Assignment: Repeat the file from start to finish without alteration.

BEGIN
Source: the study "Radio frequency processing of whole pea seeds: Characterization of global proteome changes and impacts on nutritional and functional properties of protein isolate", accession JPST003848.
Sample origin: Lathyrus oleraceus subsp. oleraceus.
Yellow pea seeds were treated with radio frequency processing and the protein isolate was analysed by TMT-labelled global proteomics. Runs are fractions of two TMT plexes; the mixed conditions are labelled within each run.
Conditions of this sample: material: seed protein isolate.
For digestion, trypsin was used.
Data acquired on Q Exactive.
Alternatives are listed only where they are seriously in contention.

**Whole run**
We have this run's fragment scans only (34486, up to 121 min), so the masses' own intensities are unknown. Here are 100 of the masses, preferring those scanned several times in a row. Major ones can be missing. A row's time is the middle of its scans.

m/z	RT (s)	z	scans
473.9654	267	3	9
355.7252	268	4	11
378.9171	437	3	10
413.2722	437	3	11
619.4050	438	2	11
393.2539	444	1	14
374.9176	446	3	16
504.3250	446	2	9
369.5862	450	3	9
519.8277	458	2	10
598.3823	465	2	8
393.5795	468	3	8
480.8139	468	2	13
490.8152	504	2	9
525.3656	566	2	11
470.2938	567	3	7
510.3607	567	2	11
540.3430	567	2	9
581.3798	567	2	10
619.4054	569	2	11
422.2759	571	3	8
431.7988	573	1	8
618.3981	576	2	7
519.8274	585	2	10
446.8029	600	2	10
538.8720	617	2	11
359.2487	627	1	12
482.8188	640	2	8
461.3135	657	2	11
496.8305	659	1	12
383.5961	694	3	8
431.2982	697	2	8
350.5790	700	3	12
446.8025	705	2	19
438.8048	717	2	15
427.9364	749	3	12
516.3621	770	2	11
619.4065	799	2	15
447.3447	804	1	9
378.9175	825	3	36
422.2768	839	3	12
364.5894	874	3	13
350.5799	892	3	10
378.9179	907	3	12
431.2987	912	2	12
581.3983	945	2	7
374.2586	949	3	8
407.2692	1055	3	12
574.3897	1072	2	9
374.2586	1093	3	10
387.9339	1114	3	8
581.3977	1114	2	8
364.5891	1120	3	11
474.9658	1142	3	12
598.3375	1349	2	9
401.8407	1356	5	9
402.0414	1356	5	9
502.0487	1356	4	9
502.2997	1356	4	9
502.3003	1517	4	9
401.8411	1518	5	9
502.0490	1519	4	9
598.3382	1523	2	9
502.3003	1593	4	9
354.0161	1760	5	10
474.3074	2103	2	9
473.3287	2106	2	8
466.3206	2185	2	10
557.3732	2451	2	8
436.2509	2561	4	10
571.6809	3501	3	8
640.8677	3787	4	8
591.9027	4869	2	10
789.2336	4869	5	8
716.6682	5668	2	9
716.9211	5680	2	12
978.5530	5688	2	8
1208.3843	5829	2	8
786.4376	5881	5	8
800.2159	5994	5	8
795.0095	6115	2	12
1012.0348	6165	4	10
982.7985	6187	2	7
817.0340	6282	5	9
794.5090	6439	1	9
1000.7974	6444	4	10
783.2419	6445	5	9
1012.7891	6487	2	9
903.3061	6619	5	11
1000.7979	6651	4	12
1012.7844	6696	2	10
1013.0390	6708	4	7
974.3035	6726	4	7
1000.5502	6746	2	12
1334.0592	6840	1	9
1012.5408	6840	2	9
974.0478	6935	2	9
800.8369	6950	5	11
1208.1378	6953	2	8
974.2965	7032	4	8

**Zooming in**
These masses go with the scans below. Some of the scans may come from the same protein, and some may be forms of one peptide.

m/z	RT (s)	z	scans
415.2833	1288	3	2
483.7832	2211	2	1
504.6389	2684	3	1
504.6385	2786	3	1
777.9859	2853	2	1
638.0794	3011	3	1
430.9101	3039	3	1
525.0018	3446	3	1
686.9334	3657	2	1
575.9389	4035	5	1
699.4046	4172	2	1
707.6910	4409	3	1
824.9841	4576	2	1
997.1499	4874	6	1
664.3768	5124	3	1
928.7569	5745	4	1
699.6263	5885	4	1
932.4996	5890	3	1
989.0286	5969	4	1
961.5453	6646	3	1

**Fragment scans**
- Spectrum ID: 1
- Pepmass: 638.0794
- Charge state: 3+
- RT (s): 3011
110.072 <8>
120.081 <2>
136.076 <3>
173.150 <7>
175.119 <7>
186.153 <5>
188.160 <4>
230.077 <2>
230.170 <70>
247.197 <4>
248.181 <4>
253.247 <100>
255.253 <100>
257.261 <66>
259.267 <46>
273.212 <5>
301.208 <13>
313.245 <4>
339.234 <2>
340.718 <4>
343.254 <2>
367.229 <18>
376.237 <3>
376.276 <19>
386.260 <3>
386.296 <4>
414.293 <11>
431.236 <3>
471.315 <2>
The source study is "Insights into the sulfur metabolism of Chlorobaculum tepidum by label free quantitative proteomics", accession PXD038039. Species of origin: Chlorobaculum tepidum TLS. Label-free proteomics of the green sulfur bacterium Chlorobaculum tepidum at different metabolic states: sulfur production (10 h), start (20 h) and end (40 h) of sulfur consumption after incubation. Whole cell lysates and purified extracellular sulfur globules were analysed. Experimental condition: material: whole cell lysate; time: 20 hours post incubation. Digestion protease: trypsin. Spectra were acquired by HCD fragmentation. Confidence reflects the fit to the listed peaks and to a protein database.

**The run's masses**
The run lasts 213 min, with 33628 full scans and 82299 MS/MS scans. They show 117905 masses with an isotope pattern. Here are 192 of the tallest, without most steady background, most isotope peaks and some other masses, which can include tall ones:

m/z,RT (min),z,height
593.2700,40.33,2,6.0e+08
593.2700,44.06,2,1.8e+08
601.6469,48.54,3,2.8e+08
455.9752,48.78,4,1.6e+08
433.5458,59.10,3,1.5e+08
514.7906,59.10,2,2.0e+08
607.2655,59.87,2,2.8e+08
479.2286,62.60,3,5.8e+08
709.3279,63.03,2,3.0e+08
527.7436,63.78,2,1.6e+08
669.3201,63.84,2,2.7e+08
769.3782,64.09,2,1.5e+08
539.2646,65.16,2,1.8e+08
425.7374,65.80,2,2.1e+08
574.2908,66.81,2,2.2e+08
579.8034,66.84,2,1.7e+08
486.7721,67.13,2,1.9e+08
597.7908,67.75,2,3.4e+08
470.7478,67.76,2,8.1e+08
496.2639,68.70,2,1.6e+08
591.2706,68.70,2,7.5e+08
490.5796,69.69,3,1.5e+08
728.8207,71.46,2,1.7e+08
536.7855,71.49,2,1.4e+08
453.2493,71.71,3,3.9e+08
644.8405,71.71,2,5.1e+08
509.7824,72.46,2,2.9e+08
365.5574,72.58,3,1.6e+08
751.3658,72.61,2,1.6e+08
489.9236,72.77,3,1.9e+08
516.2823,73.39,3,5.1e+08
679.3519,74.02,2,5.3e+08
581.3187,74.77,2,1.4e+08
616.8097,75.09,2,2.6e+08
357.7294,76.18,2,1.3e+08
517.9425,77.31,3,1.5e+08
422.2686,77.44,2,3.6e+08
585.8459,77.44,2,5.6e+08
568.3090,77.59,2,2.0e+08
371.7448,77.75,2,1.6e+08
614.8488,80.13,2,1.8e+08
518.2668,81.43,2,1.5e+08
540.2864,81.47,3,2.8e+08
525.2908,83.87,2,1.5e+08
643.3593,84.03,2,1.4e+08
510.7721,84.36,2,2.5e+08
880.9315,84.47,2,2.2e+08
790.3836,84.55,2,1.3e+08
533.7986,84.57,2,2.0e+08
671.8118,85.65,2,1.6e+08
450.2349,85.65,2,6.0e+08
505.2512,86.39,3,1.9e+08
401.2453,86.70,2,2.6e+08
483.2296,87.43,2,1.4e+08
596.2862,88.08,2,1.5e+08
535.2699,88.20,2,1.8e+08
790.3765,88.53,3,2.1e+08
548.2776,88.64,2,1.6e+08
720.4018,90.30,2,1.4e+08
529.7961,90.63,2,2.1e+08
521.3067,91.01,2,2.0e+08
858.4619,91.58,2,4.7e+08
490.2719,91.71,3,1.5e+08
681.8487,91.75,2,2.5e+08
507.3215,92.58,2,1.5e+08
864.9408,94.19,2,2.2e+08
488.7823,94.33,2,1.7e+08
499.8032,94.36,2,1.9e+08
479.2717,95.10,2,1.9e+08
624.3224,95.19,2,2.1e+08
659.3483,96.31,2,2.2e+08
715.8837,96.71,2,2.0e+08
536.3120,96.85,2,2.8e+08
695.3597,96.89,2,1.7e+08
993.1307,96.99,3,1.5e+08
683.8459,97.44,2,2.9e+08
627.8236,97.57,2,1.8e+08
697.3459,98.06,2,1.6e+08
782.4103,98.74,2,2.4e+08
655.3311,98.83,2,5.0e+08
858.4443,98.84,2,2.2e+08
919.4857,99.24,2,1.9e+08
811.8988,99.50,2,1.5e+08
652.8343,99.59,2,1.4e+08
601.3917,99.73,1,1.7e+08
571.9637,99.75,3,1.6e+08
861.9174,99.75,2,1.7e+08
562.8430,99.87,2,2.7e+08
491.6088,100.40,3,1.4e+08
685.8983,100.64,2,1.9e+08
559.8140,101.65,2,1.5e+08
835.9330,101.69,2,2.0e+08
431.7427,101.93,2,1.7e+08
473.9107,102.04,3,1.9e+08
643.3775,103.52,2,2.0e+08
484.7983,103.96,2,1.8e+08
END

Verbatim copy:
Source: the study "Radio frequency processing of whole pea seeds: Characterization of global proteome changes and impacts on nutritional and functional properties of protein isolate", accession JPST003848.
Sample origin: Lathyrus oleraceus subsp. oleraceus.
Yellow pea seeds were treated with radio frequency processing and the protein isolate was analysed by TMT-labelled global proteomics. Runs are fractions of two TMT plexes; the mixed conditions are labelled within each run.
Conditions of this sample: material: seed protein isolate.
For digestion, trypsin was used.
Data acquired on Q Exactive.
Alternatives are listed only where they are seriously in contention.

**Whole run**
We have this run's fragment scans only (34486, up to 121 min), so the masses' own intensities are unknown. Here are 100 of the masses, preferring those scanned several times in a row. Major ones can be missing. A row's time is the middle of its scans.

m/z	RT (s)	z	scans
473.9654	267	3	9
355.7252	268	4	11
378.9171	437	3	10
413.2722	437	3	11
619.4050	438	2	11
393.2539	444	1	14
374.9176	446	3	16
504.3250	446	2	9
369.5862	450	3	9
519.8277	458	2	10
598.3823	465	2	8
393.5795	468	3	8
480.8139	468	2	13
490.8152	504	2	9
525.3656	566	2	11
470.2938	567	3	7
510.3607	567	2	11
540.3430	567	2	9
581.3798	567	2	10
619.4054	569	2	11
422.2759	571	3	8
431.7988	573	1	8
618.3981	576	2	7
519.8274	585	2	10
446.8029	600	2	10
538.8720	617	2	11
359.2487	627	1	12
482.8188	640	2	8
461.3135	657	2	11
496.8305	659	1	12
383.5961	694	3	8
431.2982	697	2	8
350.5790	700	3	12
446.8025	705	2	19
438.8048	717	2	15
427.9364	749	3	12
516.3621	770	2	11
619.4065	799	2	15
447.3447	804	1	9
378.9175	825	3	36
422.2768	839	3	12
364.5894	874	3	13
350.5799	892	3	10
378.9179	907	3	12
431.2987	912	2	12
581.3983	945	2	7
374.2586	949	3	8
407.2692	1055	3	12
574.3897	1072	2	9
374.2586	1093	3	10
387.9339	1114	3	8
581.3977	1114	2	8
364.5891	1120	3	11
474.9658	1142	3	12
598.3375	1349	2	9
401.8407	1356	5	9
402.0414	1356	5	9
502.0487	1356	4	9
502.2997	1356	4	9
502.3003	1517	4	9
401.8411	1518	5	9
502.0490	1519	4	9
598.3382	1523	2	9
502.3003	1593	4	9
354.0161	1760	5	10
474.3074	2103	2	9
473.3287	2106	2	8
466.3206	2185	2	10
557.3732	2451	2	8
436.2509	2561	4	10
571.6809	3501	3	8
640.8677	3787	4	8
591.9027	4869	2	10
789.2336	4869	5	8
716.6682	5668	2	9
716.9211	5680	2	12
978.5530	5688	2	8
1208.3843	5829	2	8
786.4376	5881	5	8
800.2159	5994	5	8
795.0095	6115	2	12
1012.0348	6165	4	10
982.7985	6187	2	7
817.0340	6282	5	9
794.5090	6439	1	9
1000.7974	6444	4	10
783.2419	6445	5	9
1012.7891	6487	2	9
903.3061	6619	5	11
1000.7979	6651	4	12
1012.7844	6696	2	10
1013.0390	6708	4	7
974.3035	6726	4	7
1000.5502	6746	2	12
1334.0592	6840	1	9
1012.5408	6840	2	9
974.0478	6935	2	9
800.8369	6950	5	11
1208.1378	6953	2	8
974.2965	7032	4	8

**Zooming in**
These masses go with the scans below. Some of the scans may come from the same protein, and some may be forms of one peptide.

m/z	RT (s)	z	scans
415.2833	1288	3	2
483.7832	2211	2	1
504.6389	2684	3	1
504.6385	2786	3	1
777.9859	2853	2	1
638.0794	3011	3	1
430.9101	3039	3	1
525.0018	3446	3	1
686.9334	3657	2	1
575.9389	4035	5	1
699.4046	4172	2	1
707.6910	4409	3	1
824.9841	4576	2	1
997.1499	4874	6	1
664.3768	5124	3	1
928.7569	5745	4	1
699.6263	5885	4	1
932.4996	5890	3	1
989.0286	5969	4	1
961.5453	6646	3	1

**Fragment scans**
- Spectrum ID: 1
- Pepmass: 638.0794
- Charge state: 3+
- RT (s): 3011
110.072 <8>
120.081 <2>
136.076 <3>
173.150 <7>
175.119 <7>
186.153 <5>
188.160 <4>
230.077 <2>
230.170 <70>
247.197 <4>
248.181 <4>
253.247 <100>
255.253 <100>
257.261 <66>
259.267 <46>
273.212 <5>
301.208 <13>
313.245 <4>
339.234 <2>
340.718 <4>
343.254 <2>
367.229 <18>
376.237 <3>
376.276 <19>
386.260 <3>
386.296 <4>
414.293 <11>
431.236 <3>
471.315 <2>
The source study is "Insights into the sulfur metabolism of Chlorobaculum tepidum by label free quantitative proteomics", accession PXD038039. Species of origin: Chlorobaculum tepidum TLS. Label-free proteomics of the green sulfur bacterium Chlorobaculum tepidum at different metabolic states: sulfur production (10 h), start (20 h) and end (40 h) of sulfur consumption after incubation. Whole cell lysates and purified extracellular sulfur globules were analysed. Experimental condition: material: whole cell lysate; time: 20 hours post incubation. Digestion protease: trypsin. Spectra were acquired by HCD fragmentation. Confidence reflects the fit to the listed peaks and to a protein database.

**The run's masses**
The run lasts 213 min, with 33628 full scans and 82299 MS/MS scans. They show 117905 masses with an isotope pattern. Here are 192 of the tallest, without most steady background, most isotope peaks and some other masses, which can include tall ones:

m/z,RT (min),z,height
593.2700,40.33,2,6.0e+08
593.2700,44.06,2,1.8e+08
601.6469,48.54,3,2.8e+08
455.9752,48.78,4,1.6e+08
433.5458,59.10,3,1.5e+08
514.7906,59.10,2,2.0e+08
607.2655,59.87,2,2.8e+08
479.2286,62.60,3,5.8e+08
709.3279,63.03,2,3.0e+08
527.7436,63.78,2,1.6e+08
669.3201,63.84,2,2.7e+08
769.3782,64.09,2,1.5e+08
539.2646,65.16,2,1.8e+08
425.7374,65.80,2,2.1e+08
574.2908,66.81,2,2.2e+08
579.8034,66.84,2,1.7e+08
486.7721,67.13,2,1.9e+08
597.7908,67.75,2,3.4e+08
470.7478,67.76,2,8.1e+08
496.2639,68.70,2,1.6e+08
591.2706,68.70,2,7.5e+08
490.5796,69.69,3,1.5e+08
728.8207,71.46,2,1.7e+08
536.7855,71.49,2,1.4e+08
453.2493,71.71,3,3.9e+08
644.8405,71.71,2,5.1e+08
509.7824,72.46,2,2.9e+08
365.5574,72.58,3,1.6e+08
751.3658,72.61,2,1.6e+08
489.9236,72.77,3,1.9e+08
516.2823,73.39,3,5.1e+08
679.3519,74.02,2,5.3e+08
581.3187,74.77,2,1.4e+08
616.8097,75.09,2,2.6e+08
357.7294,76.18,2,1.3e+08
517.9425,77.31,3,1.5e+08
422.2686,77.44,2,3.6e+08
585.8459,77.44,2,5.6e+08
568.3090,77.59,2,2.0e+08
371.7448,77.75,2,1.6e+08
614.8488,80.13,2,1.8e+08
518.2668,81.43,2,1.5e+08
540.2864,81.47,3,2.8e+08
525.2908,83.87,2,1.5e+08
643.3593,84.03,2,1.4e+08
510.7721,84.36,2,2.5e+08
880.9315,84.47,2,2.2e+08
790.3836,84.55,2,1.3e+08
533.7986,84.57,2,2.0e+08
671.8118,85.65,2,1.6e+08
450.2349,85.65,2,6.0e+08
505.2512,86.39,3,1.9e+08
401.2453,86.70,2,2.6e+08
483.2296,87.43,2,1.4e+08
596.2862,88.08,2,1.5e+08
535.2699,88.20,2,1.8e+08
790.3765,88.53,3,2.1e+08
548.2776,88.64,2,1.6e+08
720.4018,90.30,2,1.4e+08
529.7961,90.63,2,2.1e+08
521.3067,91.01,2,2.0e+08
858.4619,91.58,2,4.7e+08
490.2719,91.71,3,1.5e+08
681.8487,91.75,2,2.5e+08
507.3215,92.58,2,1.5e+08
864.9408,94.19,2,2.2e+08
488.7823,94.33,2,1.7e+08
499.8032,94.36,2,1.9e+08
479.2717,95.10,2,1.9e+08
624.3224,95.19,2,2.1e+08
659.3483,96.31,2,2.2e+08
715.8837,96.71,2,2.0e+08
536.3120,96.85,2,2.8e+08
695.3597,96.89,2,1.7e+08
993.1307,96.99,3,1.5e+08
683.8459,97.44,2,2.9e+08
627.8236,97.57,2,1.8e+08
697.3459,98.06,2,1.6e+08
782.4103,98.74,2,2.4e+08
655.3311,98.83,2,5.0e+08
858.4443,98.84,2,2.2e+08
919.4857,99.24,2,1.9e+08
811.8988,99.50,2,1.5e+08
652.8343,99.59,2,1.4e+08
601.3917,99.73,1,1.7e+08
571.9637,99.75,3,1.6e+08
861.9174,99.75,2,1.7e+08
562.8430,99.87,2,2.7e+08
491.6088,100.40,3,1.4e+08
685.8983,100.64,2,1.9e+08
559.8140,101.65,2,1.5e+08
835.9330,101.69,2,2.0e+08
431.7427,101.93,2,1.7e+08
473.9107,102.04,3,1.9e+08
643.3775,103.52,2,2.0e+08
484.7983,103.96,2,1.8e+08